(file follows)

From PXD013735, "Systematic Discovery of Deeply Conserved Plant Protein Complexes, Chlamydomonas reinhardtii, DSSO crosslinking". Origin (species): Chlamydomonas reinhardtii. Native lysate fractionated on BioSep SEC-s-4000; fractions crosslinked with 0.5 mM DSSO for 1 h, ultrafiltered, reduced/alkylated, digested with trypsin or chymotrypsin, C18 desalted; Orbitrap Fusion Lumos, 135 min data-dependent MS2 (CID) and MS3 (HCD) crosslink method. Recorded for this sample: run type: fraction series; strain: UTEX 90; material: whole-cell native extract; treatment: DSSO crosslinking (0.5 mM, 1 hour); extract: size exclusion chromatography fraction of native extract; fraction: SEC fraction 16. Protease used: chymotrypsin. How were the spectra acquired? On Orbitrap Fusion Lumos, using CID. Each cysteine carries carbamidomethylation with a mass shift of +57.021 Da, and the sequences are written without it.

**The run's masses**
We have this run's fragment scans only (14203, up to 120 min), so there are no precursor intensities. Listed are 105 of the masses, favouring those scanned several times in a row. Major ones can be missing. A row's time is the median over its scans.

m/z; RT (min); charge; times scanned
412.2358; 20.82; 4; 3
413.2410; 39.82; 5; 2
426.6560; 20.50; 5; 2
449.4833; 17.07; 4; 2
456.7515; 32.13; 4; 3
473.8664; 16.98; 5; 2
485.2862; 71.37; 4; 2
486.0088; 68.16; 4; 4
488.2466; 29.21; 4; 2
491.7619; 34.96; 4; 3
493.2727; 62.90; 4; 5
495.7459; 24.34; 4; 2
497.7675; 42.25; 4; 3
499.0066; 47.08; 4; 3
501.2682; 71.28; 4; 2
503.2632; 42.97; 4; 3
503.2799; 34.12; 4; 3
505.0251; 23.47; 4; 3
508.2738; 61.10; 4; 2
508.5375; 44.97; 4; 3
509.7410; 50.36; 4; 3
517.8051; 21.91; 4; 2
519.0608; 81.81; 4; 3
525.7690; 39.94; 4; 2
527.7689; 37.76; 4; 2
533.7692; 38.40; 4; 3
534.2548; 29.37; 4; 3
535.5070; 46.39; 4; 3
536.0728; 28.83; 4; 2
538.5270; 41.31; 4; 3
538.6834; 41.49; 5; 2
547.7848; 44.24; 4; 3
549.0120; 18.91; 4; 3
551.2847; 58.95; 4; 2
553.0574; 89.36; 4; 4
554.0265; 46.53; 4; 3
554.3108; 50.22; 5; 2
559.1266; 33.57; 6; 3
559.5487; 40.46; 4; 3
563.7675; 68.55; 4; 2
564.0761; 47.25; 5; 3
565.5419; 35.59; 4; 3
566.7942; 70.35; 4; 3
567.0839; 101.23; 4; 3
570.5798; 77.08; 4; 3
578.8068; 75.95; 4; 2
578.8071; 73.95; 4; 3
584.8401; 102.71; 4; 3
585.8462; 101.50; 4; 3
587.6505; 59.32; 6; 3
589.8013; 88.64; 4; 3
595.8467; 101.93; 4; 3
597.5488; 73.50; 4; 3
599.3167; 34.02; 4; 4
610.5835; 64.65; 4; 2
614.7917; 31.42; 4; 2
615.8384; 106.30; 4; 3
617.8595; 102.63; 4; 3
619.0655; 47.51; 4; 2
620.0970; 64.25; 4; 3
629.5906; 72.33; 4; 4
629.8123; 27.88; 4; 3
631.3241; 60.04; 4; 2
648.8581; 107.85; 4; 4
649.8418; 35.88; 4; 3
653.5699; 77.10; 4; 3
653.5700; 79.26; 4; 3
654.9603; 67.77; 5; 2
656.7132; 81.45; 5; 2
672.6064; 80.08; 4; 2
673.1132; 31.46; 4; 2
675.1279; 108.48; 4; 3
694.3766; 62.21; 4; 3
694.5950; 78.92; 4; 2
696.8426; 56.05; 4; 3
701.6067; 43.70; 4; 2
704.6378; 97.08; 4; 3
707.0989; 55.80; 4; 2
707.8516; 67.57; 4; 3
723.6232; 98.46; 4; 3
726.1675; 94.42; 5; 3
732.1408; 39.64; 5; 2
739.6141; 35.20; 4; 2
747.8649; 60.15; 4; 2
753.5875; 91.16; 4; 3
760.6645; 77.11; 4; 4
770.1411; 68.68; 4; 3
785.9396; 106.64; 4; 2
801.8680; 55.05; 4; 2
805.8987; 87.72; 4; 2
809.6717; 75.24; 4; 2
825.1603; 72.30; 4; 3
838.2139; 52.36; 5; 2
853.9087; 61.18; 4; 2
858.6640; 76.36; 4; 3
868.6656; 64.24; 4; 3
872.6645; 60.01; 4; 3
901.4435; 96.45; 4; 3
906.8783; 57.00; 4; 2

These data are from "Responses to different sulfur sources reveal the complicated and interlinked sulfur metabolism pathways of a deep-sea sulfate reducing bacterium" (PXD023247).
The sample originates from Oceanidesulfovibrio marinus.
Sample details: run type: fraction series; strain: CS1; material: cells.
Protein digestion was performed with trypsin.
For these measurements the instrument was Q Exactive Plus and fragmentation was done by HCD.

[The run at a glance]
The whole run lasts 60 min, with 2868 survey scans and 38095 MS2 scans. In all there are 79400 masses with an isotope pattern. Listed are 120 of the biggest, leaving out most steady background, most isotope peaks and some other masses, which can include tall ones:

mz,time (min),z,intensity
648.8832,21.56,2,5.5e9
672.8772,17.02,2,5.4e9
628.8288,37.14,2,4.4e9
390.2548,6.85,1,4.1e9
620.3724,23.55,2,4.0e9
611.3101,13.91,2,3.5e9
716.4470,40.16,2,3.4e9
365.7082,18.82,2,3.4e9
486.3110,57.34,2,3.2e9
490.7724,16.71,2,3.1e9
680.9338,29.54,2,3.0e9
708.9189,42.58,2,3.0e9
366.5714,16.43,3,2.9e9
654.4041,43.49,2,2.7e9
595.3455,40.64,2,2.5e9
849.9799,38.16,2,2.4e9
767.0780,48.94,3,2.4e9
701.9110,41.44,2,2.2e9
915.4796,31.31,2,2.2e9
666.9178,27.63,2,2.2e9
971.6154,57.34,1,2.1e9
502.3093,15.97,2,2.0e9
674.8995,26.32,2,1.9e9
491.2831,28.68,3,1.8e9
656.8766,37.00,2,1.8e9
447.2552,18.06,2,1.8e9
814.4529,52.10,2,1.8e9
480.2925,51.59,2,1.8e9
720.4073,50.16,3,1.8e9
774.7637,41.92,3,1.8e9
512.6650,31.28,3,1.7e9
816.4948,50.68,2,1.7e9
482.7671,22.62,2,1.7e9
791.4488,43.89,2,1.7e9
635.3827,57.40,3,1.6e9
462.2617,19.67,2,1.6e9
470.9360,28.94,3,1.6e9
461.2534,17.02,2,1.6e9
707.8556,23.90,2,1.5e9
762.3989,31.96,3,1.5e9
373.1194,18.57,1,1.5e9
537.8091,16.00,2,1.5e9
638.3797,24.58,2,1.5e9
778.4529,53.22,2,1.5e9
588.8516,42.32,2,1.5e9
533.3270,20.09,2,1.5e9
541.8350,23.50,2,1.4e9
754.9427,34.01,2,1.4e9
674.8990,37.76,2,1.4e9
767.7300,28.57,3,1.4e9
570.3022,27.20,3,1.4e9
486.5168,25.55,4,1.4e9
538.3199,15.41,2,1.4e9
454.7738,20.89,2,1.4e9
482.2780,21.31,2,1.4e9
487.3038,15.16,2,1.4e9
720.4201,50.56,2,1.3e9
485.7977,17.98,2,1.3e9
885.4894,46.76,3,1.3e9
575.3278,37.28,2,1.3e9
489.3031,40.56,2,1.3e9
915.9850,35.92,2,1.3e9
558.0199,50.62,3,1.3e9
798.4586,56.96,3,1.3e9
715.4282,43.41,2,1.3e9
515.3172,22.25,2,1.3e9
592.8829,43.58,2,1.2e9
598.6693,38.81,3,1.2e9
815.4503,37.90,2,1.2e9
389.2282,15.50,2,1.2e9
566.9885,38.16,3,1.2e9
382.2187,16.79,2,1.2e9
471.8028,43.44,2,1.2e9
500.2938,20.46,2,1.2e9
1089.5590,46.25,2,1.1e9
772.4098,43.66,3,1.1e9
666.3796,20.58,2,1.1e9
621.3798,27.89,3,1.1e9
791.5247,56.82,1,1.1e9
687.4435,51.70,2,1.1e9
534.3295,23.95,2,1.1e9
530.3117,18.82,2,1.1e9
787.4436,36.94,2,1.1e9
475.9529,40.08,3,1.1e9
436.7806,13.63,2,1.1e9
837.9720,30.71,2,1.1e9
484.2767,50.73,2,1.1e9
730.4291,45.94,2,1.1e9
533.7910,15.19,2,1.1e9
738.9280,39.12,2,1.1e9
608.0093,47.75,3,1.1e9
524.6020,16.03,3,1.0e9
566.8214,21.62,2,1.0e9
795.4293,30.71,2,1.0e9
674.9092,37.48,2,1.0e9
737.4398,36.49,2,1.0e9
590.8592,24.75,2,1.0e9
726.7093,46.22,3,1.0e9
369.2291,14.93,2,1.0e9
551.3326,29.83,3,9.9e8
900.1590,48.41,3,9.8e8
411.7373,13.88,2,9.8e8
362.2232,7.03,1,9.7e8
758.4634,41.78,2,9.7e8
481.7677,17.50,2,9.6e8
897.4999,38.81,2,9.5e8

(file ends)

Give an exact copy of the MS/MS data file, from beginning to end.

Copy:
From PXD013735, "Systematic Discovery of Deeply Conserved Plant Protein Complexes, Chlamydomonas reinhardtii, DSSO crosslinking". Origin (species): Chlamydomonas reinhardtii. Native lysate fractionated on BioSep SEC-s-4000; fractions crosslinked with 0.5 mM DSSO for 1 h, ultrafiltered, reduced/alkylated, digested with trypsin or chymotrypsin, C18 desalted; Orbitrap Fusion Lumos, 135 min data-dependent MS2 (CID) and MS3 (HCD) crosslink method. Recorded for this sample: run type: fraction series; strain: UTEX 90; material: whole-cell native extract; treatment: DSSO crosslinking (0.5 mM, 1 hour); extract: size exclusion chromatography fraction of native extract; fraction: SEC fraction 16. Protease used: chymotrypsin. How were the spectra acquired? On Orbitrap Fusion Lumos, using CID. Each cysteine carries carbamidomethylation with a mass shift of +57.021 Da, and the sequences are written without it.

**The run's masses**
We have this run's fragment scans only (14203, up to 120 min), so there are no precursor intensities. Listed are 105 of the masses, favouring those scanned several times in a row. Major ones can be missing. A row's time is the median over its scans.

m/z; RT (min); charge; times scanned
412.2358; 20.82; 4; 3
413.2410; 39.82; 5; 2
426.6560; 20.50; 5; 2
449.4833; 17.07; 4; 2
456.7515; 32.13; 4; 3
473.8664; 16.98; 5; 2
485.2862; 71.37; 4; 2
486.0088; 68.16; 4; 4
488.2466; 29.21; 4; 2
491.7619; 34.96; 4; 3
493.2727; 62.90; 4; 5
495.7459; 24.34; 4; 2
497.7675; 42.25; 4; 3
499.0066; 47.08; 4; 3
501.2682; 71.28; 4; 2
503.2632; 42.97; 4; 3
503.2799; 34.12; 4; 3
505.0251; 23.47; 4; 3
508.2738; 61.10; 4; 2
508.5375; 44.97; 4; 3
509.7410; 50.36; 4; 3
517.8051; 21.91; 4; 2
519.0608; 81.81; 4; 3
525.7690; 39.94; 4; 2
527.7689; 37.76; 4; 2
533.7692; 38.40; 4; 3
534.2548; 29.37; 4; 3
535.5070; 46.39; 4; 3
536.0728; 28.83; 4; 2
538.5270; 41.31; 4; 3
538.6834; 41.49; 5; 2
547.7848; 44.24; 4; 3
549.0120; 18.91; 4; 3
551.2847; 58.95; 4; 2
553.0574; 89.36; 4; 4
554.0265; 46.53; 4; 3
554.3108; 50.22; 5; 2
559.1266; 33.57; 6; 3
559.5487; 40.46; 4; 3
563.7675; 68.55; 4; 2
564.0761; 47.25; 5; 3
565.5419; 35.59; 4; 3
566.7942; 70.35; 4; 3
567.0839; 101.23; 4; 3
570.5798; 77.08; 4; 3
578.8068; 75.95; 4; 2
578.8071; 73.95; 4; 3
584.8401; 102.71; 4; 3
585.8462; 101.50; 4; 3
587.6505; 59.32; 6; 3
589.8013; 88.64; 4; 3
595.8467; 101.93; 4; 3
597.5488; 73.50; 4; 3
599.3167; 34.02; 4; 4
610.5835; 64.65; 4; 2
614.7917; 31.42; 4; 2
615.8384; 106.30; 4; 3
617.8595; 102.63; 4; 3
619.0655; 47.51; 4; 2
620.0970; 64.25; 4; 3
629.5906; 72.33; 4; 4
629.8123; 27.88; 4; 3
631.3241; 60.04; 4; 2
648.8581; 107.85; 4; 4
649.8418; 35.88; 4; 3
653.5699; 77.10; 4; 3
653.5700; 79.26; 4; 3
654.9603; 67.77; 5; 2
656.7132; 81.45; 5; 2
672.6064; 80.08; 4; 2
673.1132; 31.46; 4; 2
675.1279; 108.48; 4; 3
694.3766; 62.21; 4; 3
694.5950; 78.92; 4; 2
696.8426; 56.05; 4; 3
701.6067; 43.70; 4; 2
704.6378; 97.08; 4; 3
707.0989; 55.80; 4; 2
707.8516; 67.57; 4; 3
723.6232; 98.46; 4; 3
726.1675; 94.42; 5; 3
732.1408; 39.64; 5; 2
739.6141; 35.20; 4; 2
747.8649; 60.15; 4; 2
753.5875; 91.16; 4; 3
760.6645; 77.11; 4; 4
770.1411; 68.68; 4; 3
785.9396; 106.64; 4; 2
801.8680; 55.05; 4; 2
805.8987; 87.72; 4; 2
809.6717; 75.24; 4; 2
825.1603; 72.30; 4; 3
838.2139; 52.36; 5; 2
853.9087; 61.18; 4; 2
858.6640; 76.36; 4; 3
868.6656; 64.24; 4; 3
872.6645; 60.01; 4; 3
901.4435; 96.45; 4; 3
906.8783; 57.00; 4; 2

These data are from "Responses to different sulfur sources reveal the complicated and interlinked sulfur metabolism pathways of a deep-sea sulfate reducing bacterium" (PXD023247).
The sample originates from Oceanidesulfovibrio marinus.
Sample details: run type: fraction series; strain: CS1; material: cells.
Protein digestion was performed with trypsin.
For these measurements the instrument was Q Exactive Plus and fragmentation was done by HCD.

[The run at a glance]
The whole run lasts 60 min, with 2868 survey scans and 38095 MS2 scans. In all there are 79400 masses with an isotope pattern. Listed are 120 of the biggest, leaving out most steady background, most isotope peaks and some other masses, which can include tall ones:

mz,time (min),z,intensity
648.8832,21.56,2,5.5e9
672.8772,17.02,2,5.4e9
628.8288,37.14,2,4.4e9
390.2548,6.85,1,4.1e9
620.3724,23.55,2,4.0e9
611.3101,13.91,2,3.5e9
716.4470,40.16,2,3.4e9
365.7082,18.82,2,3.4e9
486.3110,57.34,2,3.2e9
490.7724,16.71,2,3.1e9
680.9338,29.54,2,3.0e9
708.9189,42.58,2,3.0e9
366.5714,16.43,3,2.9e9
654.4041,43.49,2,2.7e9
595.3455,40.64,2,2.5e9
849.9799,38.16,2,2.4e9
767.0780,48.94,3,2.4e9
701.9110,41.44,2,2.2e9
915.4796,31.31,2,2.2e9
666.9178,27.63,2,2.2e9
971.6154,57.34,1,2.1e9
502.3093,15.97,2,2.0e9
674.8995,26.32,2,1.9e9
491.2831,28.68,3,1.8e9
656.8766,37.00,2,1.8e9
447.2552,18.06,2,1.8e9
814.4529,52.10,2,1.8e9
480.2925,51.59,2,1.8e9
720.4073,50.16,3,1.8e9
774.7637,41.92,3,1.8e9
512.6650,31.28,3,1.7e9
816.4948,50.68,2,1.7e9
482.7671,22.62,2,1.7e9
791.4488,43.89,2,1.7e9
635.3827,57.40,3,1.6e9
462.2617,19.67,2,1.6e9
470.9360,28.94,3,1.6e9
461.2534,17.02,2,1.6e9
707.8556,23.90,2,1.5e9
762.3989,31.96,3,1.5e9
373.1194,18.57,1,1.5e9
537.8091,16.00,2,1.5e9
638.3797,24.58,2,1.5e9
778.4529,53.22,2,1.5e9
588.8516,42.32,2,1.5e9
533.3270,20.09,2,1.5e9
541.8350,23.50,2,1.4e9
754.9427,34.01,2,1.4e9
674.8990,37.76,2,1.4e9
767.7300,28.57,3,1.4e9
570.3022,27.20,3,1.4e9
486.5168,25.55,4,1.4e9
538.3199,15.41,2,1.4e9
454.7738,20.89,2,1.4e9
482.2780,21.31,2,1.4e9
487.3038,15.16,2,1.4e9
720.4201,50.56,2,1.3e9
485.7977,17.98,2,1.3e9
885.4894,46.76,3,1.3e9
575.3278,37.28,2,1.3e9
489.3031,40.56,2,1.3e9
915.9850,35.92,2,1.3e9
558.0199,50.62,3,1.3e9
798.4586,56.96,3,1.3e9
715.4282,43.41,2,1.3e9
515.3172,22.25,2,1.3e9
592.8829,43.58,2,1.2e9
598.6693,38.81,3,1.2e9
815.4503,37.90,2,1.2e9
389.2282,15.50,2,1.2e9
566.9885,38.16,3,1.2e9
382.2187,16.79,2,1.2e9
471.8028,43.44,2,1.2e9
500.2938,20.46,2,1.2e9
1089.5590,46.25,2,1.1e9
772.4098,43.66,3,1.1e9
666.3796,20.58,2,1.1e9
621.3798,27.89,3,1.1e9
791.5247,56.82,1,1.1e9
687.4435,51.70,2,1.1e9
534.3295,23.95,2,1.1e9
530.3117,18.82,2,1.1e9
787.4436,36.94,2,1.1e9
475.9529,40.08,3,1.1e9
436.7806,13.63,2,1.1e9
837.9720,30.71,2,1.1e9
484.2767,50.73,2,1.1e9
730.4291,45.94,2,1.1e9
533.7910,15.19,2,1.1e9
738.9280,39.12,2,1.1e9
608.0093,47.75,3,1.1e9
524.6020,16.03,3,1.0e9
566.8214,21.62,2,1.0e9
795.4293,30.71,2,1.0e9
674.9092,37.48,2,1.0e9
737.4398,36.49,2,1.0e9
590.8592,24.75,2,1.0e9
726.7093,46.22,3,1.0e9
369.2291,14.93,2,1.0e9
551.3326,29.83,3,9.9e8
900.1590,48.41,3,9.8e8
411.7373,13.88,2,9.8e8
362.2232,7.03,1,9.7e8
758.4634,41.78,2,9.7e8
481.7677,17.50,2,9.6e8
897.4999,38.81,2,9.5e8